Why do cheque payers have to pay so much more for their energy bills? Are printers the most chuckable tech product? And is it about time for a revolution in care? Here are the best comments this week.
As a recently retired lecturer, our regular commenter Wavechange gives some good tips on second-hand books for new students:
‘Check that second-hand books are the current edition or check the suitability of older editions with your lecturer. Sometimes previous editions are very similar and can be bought cheaply. Don’t rely on guessing this or advice from other students. If you buy second-hand books, you will probably not have access to the additional information on the publisher’s website. Even if you are given the password, access may be limited to one year.’
Rebecca shares her food budgeting tips:
‘As a student who didn’t just want to live off Pot Noodles and ready meals, food was one of my main expenses. But I found that shopping online worked out far cheaper – you can keep track of how much it’s all costing and you’re more likely to spend less when you’re not face-to-face with all the supermarket offers and enticing smells from the bakery!’
On average, cheque payers have to pay £100 more for their energy bills. Bmartin thinks regulatory action needs to be taken:
‘Ofgem should prohibit the practice of different charges dependant on the method of payment, and stipulate that the utility companies only have one charge irrespective of the method of payment.’
And Nfh thinks energy companies could learn from water companies:
‘I pay Thames Water on receipt of the bill by credit card and there’s no surcharge at all, despite Thames Water incurring a small percentage charge for this method.’
Most people chuck printers rather than fix ’em. Mose thinks it depends on the printer’s price:
‘Depends how much it costs. A £30 printer – no as it would cost the same to fix it, probably. Printers nowadays are priced at little or no profit to the company. Their profit comes from the ink and I assume that these companies find that they make far more money by doing this.’
NukeThemAll criticises printer ink prices as well:
‘We have just gone through the utterly ridiculous, eco-toxic process of buying a new colour laser jet. Why? Because the cost of the cartridges exceeds the cost of a new printer, by a considerable margin. Factor in any other reliability and consumable issues, and it was the only sensible choice – for us.’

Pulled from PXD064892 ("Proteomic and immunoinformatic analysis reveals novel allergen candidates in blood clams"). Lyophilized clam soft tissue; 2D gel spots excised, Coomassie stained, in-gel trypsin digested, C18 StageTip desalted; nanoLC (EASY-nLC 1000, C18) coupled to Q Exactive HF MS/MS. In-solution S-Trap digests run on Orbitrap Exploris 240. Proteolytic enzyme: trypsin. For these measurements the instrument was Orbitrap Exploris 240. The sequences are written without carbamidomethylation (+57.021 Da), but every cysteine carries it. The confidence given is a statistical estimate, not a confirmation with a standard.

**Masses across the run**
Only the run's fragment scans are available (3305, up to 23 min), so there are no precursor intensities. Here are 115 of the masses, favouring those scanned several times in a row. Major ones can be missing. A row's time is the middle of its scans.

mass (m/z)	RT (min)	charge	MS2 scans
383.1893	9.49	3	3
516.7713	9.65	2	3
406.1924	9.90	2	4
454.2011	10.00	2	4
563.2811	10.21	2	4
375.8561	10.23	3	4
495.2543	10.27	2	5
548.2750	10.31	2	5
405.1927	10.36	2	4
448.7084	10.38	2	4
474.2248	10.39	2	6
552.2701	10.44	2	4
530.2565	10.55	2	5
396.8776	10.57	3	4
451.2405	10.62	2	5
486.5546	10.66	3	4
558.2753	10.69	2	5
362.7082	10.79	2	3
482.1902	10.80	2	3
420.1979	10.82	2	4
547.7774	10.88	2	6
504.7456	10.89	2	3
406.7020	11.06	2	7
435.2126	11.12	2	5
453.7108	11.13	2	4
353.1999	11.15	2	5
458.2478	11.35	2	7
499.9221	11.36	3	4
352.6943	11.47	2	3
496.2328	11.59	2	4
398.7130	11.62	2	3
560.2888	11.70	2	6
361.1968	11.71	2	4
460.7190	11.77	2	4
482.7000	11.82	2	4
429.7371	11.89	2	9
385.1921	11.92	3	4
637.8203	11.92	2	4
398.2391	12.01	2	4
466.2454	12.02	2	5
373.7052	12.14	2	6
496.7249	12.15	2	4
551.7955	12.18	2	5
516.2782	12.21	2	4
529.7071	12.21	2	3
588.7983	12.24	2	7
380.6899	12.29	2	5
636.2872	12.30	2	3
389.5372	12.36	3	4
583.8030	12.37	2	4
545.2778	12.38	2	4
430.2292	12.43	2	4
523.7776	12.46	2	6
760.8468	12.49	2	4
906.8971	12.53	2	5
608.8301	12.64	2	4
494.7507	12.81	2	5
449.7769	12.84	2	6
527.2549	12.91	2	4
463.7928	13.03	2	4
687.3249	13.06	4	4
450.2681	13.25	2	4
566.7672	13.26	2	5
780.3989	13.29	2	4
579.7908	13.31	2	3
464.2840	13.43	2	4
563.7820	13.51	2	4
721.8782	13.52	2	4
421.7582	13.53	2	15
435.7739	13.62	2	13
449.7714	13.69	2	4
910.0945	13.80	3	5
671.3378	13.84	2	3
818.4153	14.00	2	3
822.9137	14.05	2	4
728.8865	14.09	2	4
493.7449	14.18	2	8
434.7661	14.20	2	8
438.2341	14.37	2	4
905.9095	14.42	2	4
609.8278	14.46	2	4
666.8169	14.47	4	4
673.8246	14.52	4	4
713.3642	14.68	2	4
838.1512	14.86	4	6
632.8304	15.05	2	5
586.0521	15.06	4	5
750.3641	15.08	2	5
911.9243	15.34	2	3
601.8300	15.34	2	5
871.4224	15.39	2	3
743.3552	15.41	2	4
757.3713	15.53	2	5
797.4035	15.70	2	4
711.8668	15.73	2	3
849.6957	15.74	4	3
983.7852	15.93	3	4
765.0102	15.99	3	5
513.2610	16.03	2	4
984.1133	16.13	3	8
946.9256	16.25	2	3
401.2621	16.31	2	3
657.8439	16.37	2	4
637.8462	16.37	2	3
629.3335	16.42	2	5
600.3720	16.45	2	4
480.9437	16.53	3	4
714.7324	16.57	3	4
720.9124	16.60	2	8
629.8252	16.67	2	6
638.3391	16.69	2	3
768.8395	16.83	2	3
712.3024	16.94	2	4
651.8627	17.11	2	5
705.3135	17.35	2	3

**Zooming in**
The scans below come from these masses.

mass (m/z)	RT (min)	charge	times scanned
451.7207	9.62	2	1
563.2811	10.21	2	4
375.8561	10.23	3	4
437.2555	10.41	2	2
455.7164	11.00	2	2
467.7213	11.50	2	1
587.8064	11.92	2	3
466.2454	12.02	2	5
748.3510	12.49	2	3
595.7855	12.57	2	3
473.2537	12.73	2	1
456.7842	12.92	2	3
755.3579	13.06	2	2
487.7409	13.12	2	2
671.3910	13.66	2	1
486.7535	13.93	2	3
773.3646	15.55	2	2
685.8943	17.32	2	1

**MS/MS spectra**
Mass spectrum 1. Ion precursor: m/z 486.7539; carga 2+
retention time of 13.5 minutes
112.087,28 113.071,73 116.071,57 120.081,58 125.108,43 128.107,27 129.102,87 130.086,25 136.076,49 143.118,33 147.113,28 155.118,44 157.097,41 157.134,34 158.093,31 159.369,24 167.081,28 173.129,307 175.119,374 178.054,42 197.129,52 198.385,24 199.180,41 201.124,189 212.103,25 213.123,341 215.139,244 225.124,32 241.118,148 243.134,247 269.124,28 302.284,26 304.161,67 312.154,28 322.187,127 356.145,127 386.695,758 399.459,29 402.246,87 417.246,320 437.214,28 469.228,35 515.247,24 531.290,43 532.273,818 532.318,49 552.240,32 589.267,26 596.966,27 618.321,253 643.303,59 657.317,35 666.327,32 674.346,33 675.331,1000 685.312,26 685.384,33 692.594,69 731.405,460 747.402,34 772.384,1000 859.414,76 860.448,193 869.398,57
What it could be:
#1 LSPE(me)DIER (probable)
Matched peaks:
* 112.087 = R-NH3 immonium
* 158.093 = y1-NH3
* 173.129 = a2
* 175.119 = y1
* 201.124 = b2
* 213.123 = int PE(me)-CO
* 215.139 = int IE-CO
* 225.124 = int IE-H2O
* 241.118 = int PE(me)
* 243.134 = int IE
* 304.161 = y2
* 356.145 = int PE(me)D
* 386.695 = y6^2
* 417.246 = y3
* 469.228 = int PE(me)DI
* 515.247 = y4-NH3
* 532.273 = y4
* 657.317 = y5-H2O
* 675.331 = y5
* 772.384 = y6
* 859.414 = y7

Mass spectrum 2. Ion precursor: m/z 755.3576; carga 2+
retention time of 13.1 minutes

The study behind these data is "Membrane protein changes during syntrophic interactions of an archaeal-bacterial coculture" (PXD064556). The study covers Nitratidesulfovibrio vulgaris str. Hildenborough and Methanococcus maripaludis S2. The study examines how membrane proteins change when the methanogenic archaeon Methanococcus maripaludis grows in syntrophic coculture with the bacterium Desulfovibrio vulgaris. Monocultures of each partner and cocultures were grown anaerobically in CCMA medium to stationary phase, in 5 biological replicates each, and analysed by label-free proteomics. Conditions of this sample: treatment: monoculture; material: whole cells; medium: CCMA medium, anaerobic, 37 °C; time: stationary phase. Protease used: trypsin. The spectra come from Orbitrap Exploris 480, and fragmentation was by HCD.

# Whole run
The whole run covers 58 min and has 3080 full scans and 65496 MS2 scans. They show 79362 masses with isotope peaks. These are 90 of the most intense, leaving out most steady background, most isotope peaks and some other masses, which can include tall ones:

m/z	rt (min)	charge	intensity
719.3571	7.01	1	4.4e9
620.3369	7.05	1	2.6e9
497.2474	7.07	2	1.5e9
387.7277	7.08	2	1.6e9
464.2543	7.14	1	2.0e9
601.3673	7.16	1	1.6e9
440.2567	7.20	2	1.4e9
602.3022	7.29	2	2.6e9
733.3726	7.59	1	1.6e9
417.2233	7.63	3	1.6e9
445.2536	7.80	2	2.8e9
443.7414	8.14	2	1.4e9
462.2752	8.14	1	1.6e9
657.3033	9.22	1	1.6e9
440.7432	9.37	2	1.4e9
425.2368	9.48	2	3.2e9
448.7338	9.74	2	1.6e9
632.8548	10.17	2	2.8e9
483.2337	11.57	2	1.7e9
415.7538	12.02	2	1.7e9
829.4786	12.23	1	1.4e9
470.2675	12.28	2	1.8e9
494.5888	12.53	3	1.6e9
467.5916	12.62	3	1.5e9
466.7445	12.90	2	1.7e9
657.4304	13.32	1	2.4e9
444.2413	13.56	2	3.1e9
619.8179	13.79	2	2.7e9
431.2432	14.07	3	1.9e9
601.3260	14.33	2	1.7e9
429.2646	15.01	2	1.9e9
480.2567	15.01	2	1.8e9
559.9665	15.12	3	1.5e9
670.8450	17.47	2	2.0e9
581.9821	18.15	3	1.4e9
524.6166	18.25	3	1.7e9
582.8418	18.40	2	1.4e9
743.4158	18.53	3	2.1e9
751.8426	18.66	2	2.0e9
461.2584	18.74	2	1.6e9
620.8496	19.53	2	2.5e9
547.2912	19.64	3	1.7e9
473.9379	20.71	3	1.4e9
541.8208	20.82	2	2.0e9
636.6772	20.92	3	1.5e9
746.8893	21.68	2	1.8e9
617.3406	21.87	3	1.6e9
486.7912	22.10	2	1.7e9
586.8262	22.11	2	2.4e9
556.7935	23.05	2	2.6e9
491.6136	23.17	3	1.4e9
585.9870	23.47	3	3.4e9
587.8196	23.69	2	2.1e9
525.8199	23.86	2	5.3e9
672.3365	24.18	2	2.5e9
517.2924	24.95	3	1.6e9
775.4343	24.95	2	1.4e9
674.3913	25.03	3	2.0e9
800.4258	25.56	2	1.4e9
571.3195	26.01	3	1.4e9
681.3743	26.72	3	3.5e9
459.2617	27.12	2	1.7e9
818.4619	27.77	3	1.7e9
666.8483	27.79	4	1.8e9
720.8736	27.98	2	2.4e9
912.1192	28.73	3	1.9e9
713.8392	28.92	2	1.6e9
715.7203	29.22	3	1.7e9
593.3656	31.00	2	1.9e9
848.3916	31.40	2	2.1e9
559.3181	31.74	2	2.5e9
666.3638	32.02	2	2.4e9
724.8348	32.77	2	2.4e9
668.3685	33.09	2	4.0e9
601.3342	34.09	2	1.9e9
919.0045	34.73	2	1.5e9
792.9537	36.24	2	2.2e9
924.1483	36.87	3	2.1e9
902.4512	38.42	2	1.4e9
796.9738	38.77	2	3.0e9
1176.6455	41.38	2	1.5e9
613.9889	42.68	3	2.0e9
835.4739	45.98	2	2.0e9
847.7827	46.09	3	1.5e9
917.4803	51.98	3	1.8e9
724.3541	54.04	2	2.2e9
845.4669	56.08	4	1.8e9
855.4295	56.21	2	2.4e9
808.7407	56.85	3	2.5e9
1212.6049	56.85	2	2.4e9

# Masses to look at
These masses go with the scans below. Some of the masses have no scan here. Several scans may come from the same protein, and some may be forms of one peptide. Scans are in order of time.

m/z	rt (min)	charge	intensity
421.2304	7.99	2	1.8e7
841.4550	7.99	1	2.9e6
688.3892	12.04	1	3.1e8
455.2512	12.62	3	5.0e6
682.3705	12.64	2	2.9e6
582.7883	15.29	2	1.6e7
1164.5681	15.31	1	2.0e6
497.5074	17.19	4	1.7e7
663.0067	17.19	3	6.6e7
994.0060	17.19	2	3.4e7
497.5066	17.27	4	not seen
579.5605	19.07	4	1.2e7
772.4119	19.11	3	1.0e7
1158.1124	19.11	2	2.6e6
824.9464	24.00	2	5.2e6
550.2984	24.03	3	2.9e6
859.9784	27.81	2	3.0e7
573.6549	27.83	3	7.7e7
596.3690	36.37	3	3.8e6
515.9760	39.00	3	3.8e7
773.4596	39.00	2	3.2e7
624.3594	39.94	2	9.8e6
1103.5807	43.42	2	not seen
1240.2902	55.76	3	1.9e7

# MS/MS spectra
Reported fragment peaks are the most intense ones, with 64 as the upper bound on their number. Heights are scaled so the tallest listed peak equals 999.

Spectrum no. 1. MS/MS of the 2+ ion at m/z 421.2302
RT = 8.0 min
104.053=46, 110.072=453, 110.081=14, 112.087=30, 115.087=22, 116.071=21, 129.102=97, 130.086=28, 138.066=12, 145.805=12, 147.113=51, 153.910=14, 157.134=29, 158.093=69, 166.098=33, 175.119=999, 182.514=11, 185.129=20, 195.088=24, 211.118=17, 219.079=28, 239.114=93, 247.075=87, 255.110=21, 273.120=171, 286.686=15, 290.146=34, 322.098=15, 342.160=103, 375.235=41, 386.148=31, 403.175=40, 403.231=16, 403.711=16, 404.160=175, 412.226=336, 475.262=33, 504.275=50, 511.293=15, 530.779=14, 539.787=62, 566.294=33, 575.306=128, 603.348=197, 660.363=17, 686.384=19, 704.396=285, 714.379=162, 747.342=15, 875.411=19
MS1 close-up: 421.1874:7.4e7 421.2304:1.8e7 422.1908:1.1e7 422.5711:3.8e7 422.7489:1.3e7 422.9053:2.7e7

Carers UK was our guest to explain why there needs to be a revolution in care. Anthony shares his experiences:
‘Been caring for my 34 year old son for the last ten years and recently my wife. I had to give up work. Just couldn’t cope any longer. Affected myself quite badly having recently had heart problems and Angina. It’s unpaid but means caring for them 24/7. I’ve only just recently been given a carer to support myself. Only seen them once and that was to tell me I needed some sort of break. That was it, haven’t seen them since. God knows I’d love a break, but where would the money come from and what would happen to my wife and son if I wasn’t there?’
Boycie1946, who gets our comment of the week, has avoided care agencies altogether:
‘I’m a carer for my wife who has MS, both of us now retired and in our mid 60s. I had to close my business in 2000 to do the caring bit, the amount of which has increased over this preceding period from just a couple of hours per day to almost full time.
‘Eight years ago it was suggested that we approach our local social services to discuss direct payments and although we/I have had some ups and downs on the way, the system works reasonably well and gives us freedom and flexibility to arrange our days.
‘We have never used a care agency, mainly due to their inflexibility, when they can come, how much time and what they will do etc. My wife certainly didn’t want to wait until 10-11 to get up and then have to be in bed by 5pm. We have always used directly employed carers (read PA’s).’
Comments have been edited due to length, so make sure to read them in full on their relevant Convos (by clicking on the red title link).